Logged
Take2
*****
Offline Offline

Gender: Female
What is your sexual orientation: Straight
Posts: 732



« Reply #33 on: October 08, 2013, 04:59:11 AM »

The longer our r-ship went on, the more frequently I'd experience, during arguments, my ex accusing me of doing exactly what she was doing -- often even using the same language I'd used when attempting to describe how her behavior was affecting me. Very bizarre thing to experience -- I believe it's called projective identification.

More and more, I'm beginning to think I understand that, when they split us, it's because their conscious mind has finally received the message we've sent -- that either we will leave them if they don't begin taking responsibility for their actions, or that we have left them already -- which triggers their abandonment fears. Which are too overwhelming for them, which triggers the BPD and the textbook response of rage and attack. It's like they can't cope with accepting that their behavior drove away the very thing they valued the most, so, in order to preserve their fragile self-identity, they have to create an "anti-us" which is bad, evil, hate-worthy -- in short, they have to rationalize why they wouldn't want to love the person who left them, in order to avoid accepting accountability for their role in driving us away. Make sense?

One wonders, if they'd actually just let themselves experience those fears one time, could they realize that they are actually survivable and manageable?

This totally makes sense and is what I experience over and over... .despite the r/s having ended some time ago... .  (we work together so NC is extremely difficult).  But I cannot tell you how many times I have described to him what I experienced or felt from his rages and attacks only to have him come  back and accuse me of everything I had told him he did... .   it really is truly bizarre... .  standing up to the abuse, yep, I do it often... .which is likely why I'm still on the horrible ride... .   yesterday's threat crossed a line (again).  Done.  Good luck to you.  You do deserve a happy, healthy r/s... .!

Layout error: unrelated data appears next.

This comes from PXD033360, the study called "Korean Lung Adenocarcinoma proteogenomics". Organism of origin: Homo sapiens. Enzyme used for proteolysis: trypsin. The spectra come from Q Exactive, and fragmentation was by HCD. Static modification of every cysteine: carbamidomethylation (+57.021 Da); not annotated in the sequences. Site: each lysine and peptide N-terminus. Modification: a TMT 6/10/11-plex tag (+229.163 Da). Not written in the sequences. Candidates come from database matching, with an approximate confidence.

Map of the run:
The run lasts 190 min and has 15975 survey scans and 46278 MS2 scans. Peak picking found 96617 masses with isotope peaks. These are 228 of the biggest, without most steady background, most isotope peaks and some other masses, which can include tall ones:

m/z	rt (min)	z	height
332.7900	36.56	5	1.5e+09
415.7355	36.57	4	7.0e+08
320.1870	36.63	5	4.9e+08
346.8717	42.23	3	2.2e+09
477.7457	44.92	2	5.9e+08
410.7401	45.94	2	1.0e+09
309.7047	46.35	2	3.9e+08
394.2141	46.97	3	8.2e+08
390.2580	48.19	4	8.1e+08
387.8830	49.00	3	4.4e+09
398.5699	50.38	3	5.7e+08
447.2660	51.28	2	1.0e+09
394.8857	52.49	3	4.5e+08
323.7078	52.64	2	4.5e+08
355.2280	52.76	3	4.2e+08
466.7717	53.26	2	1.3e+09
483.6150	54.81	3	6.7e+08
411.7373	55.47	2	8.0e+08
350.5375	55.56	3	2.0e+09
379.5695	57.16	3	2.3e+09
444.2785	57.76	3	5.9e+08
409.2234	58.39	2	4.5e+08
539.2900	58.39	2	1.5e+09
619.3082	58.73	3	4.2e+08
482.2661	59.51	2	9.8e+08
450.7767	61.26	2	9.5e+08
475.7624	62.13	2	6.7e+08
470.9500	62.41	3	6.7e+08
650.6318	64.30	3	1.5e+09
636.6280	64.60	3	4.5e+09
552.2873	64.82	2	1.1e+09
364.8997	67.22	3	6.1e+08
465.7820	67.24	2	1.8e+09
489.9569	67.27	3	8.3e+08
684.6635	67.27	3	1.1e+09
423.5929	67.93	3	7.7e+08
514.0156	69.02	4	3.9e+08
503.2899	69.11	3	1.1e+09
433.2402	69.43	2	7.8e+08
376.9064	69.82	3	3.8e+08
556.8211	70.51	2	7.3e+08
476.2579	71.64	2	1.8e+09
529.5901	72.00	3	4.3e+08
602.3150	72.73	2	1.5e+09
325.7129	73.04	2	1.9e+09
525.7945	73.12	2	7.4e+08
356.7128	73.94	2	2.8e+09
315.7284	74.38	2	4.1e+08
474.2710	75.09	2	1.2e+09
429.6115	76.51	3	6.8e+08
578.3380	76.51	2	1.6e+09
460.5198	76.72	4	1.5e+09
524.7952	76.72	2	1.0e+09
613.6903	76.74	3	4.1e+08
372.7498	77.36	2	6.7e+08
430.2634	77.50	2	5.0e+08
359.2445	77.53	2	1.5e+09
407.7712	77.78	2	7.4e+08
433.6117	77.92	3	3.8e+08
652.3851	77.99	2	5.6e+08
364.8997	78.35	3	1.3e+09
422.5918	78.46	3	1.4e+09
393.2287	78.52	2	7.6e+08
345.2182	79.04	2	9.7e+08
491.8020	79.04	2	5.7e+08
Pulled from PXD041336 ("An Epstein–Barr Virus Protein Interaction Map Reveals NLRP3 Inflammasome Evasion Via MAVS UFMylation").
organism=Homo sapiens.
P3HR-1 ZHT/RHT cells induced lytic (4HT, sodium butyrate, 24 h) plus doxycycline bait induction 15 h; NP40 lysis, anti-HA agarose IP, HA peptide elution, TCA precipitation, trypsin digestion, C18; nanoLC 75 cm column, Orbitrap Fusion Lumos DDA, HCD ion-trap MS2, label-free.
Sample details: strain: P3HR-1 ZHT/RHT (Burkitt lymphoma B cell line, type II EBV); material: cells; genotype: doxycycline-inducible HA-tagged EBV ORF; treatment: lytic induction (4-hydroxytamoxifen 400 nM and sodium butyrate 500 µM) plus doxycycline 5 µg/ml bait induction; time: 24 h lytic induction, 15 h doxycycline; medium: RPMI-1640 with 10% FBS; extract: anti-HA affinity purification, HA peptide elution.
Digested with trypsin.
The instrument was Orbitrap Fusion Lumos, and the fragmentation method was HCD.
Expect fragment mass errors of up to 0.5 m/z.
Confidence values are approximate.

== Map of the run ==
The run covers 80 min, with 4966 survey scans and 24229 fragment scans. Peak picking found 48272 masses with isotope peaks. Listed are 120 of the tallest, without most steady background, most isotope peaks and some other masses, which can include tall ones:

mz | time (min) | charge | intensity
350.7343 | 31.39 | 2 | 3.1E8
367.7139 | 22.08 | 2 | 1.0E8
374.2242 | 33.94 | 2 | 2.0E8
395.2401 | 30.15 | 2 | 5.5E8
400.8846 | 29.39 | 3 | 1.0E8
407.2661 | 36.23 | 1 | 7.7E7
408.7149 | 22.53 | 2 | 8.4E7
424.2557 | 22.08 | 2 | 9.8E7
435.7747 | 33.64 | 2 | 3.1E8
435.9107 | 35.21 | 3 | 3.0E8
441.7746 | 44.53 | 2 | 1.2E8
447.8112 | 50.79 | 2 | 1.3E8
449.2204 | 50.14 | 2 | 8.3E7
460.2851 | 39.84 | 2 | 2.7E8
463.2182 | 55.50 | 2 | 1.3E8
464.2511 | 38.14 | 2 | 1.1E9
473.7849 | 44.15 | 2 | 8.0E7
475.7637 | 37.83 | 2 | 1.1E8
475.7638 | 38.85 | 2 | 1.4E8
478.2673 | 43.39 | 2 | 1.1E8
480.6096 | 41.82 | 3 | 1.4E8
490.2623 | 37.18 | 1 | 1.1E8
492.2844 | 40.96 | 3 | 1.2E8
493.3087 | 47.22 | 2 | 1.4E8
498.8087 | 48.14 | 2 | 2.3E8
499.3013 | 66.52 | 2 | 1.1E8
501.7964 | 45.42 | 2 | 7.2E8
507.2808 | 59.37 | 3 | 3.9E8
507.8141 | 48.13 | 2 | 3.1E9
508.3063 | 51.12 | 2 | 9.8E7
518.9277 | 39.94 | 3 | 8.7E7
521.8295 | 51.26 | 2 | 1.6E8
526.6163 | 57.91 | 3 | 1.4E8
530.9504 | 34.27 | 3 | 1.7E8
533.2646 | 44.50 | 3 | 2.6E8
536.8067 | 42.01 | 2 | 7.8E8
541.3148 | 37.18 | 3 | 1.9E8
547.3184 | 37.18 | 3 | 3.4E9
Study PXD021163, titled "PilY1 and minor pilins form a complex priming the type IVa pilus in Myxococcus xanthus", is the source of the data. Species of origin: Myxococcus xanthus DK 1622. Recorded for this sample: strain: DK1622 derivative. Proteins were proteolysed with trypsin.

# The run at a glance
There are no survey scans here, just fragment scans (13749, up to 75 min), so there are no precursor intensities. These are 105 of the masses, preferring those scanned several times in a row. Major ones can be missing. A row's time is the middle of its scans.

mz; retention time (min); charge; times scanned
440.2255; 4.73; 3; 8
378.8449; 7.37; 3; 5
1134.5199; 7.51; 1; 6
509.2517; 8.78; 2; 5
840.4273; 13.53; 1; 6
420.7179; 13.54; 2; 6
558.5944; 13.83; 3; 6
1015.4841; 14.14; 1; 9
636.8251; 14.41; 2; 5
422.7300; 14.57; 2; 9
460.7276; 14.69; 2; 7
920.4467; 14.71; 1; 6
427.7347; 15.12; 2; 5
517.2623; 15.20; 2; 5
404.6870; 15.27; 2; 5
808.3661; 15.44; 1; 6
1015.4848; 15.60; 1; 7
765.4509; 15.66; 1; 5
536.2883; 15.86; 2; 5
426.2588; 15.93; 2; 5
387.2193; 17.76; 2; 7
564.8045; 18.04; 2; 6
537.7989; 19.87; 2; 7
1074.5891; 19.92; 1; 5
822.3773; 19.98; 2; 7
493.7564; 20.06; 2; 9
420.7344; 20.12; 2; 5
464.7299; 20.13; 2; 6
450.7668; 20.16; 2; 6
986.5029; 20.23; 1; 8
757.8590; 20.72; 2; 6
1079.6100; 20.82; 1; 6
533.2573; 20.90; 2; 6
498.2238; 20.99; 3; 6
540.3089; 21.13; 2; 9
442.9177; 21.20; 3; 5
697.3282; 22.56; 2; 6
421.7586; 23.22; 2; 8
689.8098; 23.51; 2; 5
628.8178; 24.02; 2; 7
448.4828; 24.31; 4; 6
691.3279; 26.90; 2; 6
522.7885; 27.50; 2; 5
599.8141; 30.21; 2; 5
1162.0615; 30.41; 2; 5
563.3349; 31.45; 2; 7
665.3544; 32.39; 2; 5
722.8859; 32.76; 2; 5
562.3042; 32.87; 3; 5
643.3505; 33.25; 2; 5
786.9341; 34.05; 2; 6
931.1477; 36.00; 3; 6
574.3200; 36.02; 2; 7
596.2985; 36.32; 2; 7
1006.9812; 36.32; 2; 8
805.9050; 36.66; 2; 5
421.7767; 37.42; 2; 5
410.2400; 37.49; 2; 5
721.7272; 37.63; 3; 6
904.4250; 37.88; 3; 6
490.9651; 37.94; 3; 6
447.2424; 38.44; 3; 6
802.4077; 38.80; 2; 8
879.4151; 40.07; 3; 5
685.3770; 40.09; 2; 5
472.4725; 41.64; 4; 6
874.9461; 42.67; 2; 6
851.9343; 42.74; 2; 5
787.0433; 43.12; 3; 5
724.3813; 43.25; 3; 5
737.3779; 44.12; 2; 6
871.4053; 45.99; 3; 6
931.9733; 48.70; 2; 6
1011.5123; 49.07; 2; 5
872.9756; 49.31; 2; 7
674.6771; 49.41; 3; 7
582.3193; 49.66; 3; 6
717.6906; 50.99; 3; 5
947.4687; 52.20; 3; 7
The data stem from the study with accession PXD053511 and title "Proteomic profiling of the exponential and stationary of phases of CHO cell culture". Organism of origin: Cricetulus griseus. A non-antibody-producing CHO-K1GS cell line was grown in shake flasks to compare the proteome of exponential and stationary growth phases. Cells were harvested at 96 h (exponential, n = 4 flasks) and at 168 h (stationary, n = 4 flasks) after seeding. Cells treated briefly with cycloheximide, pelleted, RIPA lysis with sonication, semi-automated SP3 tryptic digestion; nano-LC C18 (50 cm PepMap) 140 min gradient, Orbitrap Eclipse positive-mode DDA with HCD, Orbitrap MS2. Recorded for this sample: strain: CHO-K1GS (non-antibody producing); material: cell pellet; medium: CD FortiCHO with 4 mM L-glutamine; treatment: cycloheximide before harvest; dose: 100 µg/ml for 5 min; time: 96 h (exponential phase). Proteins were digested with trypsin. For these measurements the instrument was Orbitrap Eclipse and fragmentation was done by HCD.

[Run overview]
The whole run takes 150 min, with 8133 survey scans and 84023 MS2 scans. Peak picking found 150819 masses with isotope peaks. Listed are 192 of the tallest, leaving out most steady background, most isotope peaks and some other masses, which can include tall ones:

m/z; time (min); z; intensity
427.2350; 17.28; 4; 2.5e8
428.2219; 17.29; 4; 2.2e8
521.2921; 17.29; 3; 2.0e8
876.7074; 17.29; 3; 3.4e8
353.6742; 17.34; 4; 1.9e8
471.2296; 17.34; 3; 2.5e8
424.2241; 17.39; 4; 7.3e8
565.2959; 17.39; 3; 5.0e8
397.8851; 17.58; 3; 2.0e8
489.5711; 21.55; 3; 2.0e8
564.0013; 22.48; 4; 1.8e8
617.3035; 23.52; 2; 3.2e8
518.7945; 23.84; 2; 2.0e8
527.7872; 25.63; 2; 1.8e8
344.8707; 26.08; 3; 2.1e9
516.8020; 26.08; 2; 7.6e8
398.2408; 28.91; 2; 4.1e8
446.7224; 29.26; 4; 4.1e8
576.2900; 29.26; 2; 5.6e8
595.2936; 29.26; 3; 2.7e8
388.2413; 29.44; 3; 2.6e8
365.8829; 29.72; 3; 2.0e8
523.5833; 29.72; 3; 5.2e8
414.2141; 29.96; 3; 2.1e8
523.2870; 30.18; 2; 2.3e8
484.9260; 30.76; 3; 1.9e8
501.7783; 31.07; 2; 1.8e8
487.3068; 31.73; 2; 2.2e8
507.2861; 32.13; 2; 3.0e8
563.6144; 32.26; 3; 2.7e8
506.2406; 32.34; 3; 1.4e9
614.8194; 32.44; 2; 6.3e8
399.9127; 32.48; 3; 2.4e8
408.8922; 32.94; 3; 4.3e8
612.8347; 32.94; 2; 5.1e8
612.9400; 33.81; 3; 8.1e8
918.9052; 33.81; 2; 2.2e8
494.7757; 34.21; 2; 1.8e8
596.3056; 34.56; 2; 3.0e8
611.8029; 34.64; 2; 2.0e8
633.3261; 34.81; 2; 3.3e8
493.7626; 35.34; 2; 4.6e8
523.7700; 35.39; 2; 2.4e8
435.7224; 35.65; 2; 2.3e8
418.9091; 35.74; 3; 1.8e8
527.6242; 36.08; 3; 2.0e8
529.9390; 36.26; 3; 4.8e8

Logged
goldylamont
*******
Offline Offline

Gender: Male
What is your sexual orientation: Straight
Who in your life has "personality" issues: Ex-romantic partner
Posts: 1083



« Reply #34 on: October 08, 2013, 07:51:50 AM »

just started reading this thread and it really hits home to how i've felt. i would say that in my r/s i would stand up for myself much of the time, and other times i'd just avoid things so that i wouldn't have to deal with conflict.

i feel good about how i handled most things though... .i guess so far i feel lucky b/c i never felt that i had to "forgive myself" for much in the r/s. well, i did say some nasty things to her during the last few months, but honestly i wouldn't take them back. she fully deserved it, or rather i could say it was what she wanted--which is the reason i wouldn't do that ever again.

i can see now that i was just fooled into playing her game. i did a lot of thinking and thought "maybe i have some anger issues"--hah, now i know that's not the case. it wasn't my anger that was an issue it was my ignorance that she had a mental disorder and wouldn't stop abusing me emotionally until she got a reaction out of me. and i learned that it was the reaction that she wanted out of me. she *craves* abuse, she loves it, wants to bathe in it. and if i fired back it was so perfect for her. and if i didn't fire back i was devalued and taunted to try and make me strike. i'm so glad i figured this out b/c she could have kept using me if i hadn't wisened up... .but still i got played a few times Laugh out loud (click to insert in post).

i think "standing up to your BPDSO" could be restated as "she/he is about to either rage, lie and manipulate, or start having sex with someone else very very soon (if all of the above wasn't happening already)"    Idea

teehee  Smiling (click to insert in post) i have a saying that "Truth is like Kryptonite to a BPD". or, perhaps "The light of Truth for a BPDSO is like Sunlight on a Vampire". They don't like it when you cut off their supply of fresh blood. Because at this point, that's all you are to them.

Logged
fromheeltoheal
********
Offline Offline

Gender: Male
What is your sexual orientation: Straight
Who in your life has "personality" issues: Ex-romantic partner
Relationship status: Broken up, I left her
Posts: 5642


« Reply #35 on: October 08, 2013, 08:18:57 AM »

The longer our r-ship went on, the more frequently I'd experience, during arguments, my ex accusing me of doing exactly what she was doing -- often even using the same language I'd used when attempting to describe how her behavior was affecting me. Very bizarre thing to experience -- I believe it's called projective identification.

But I cannot tell you how many times I have described to him what I experienced or felt from his rages and attacks only to have him come  back and accuse me of everything I had told him he did... .  it really is truly bizarre... . 

This is very interesting to me.  The same happened with us, I found it bizarre at the time, and your comments confirm it for me.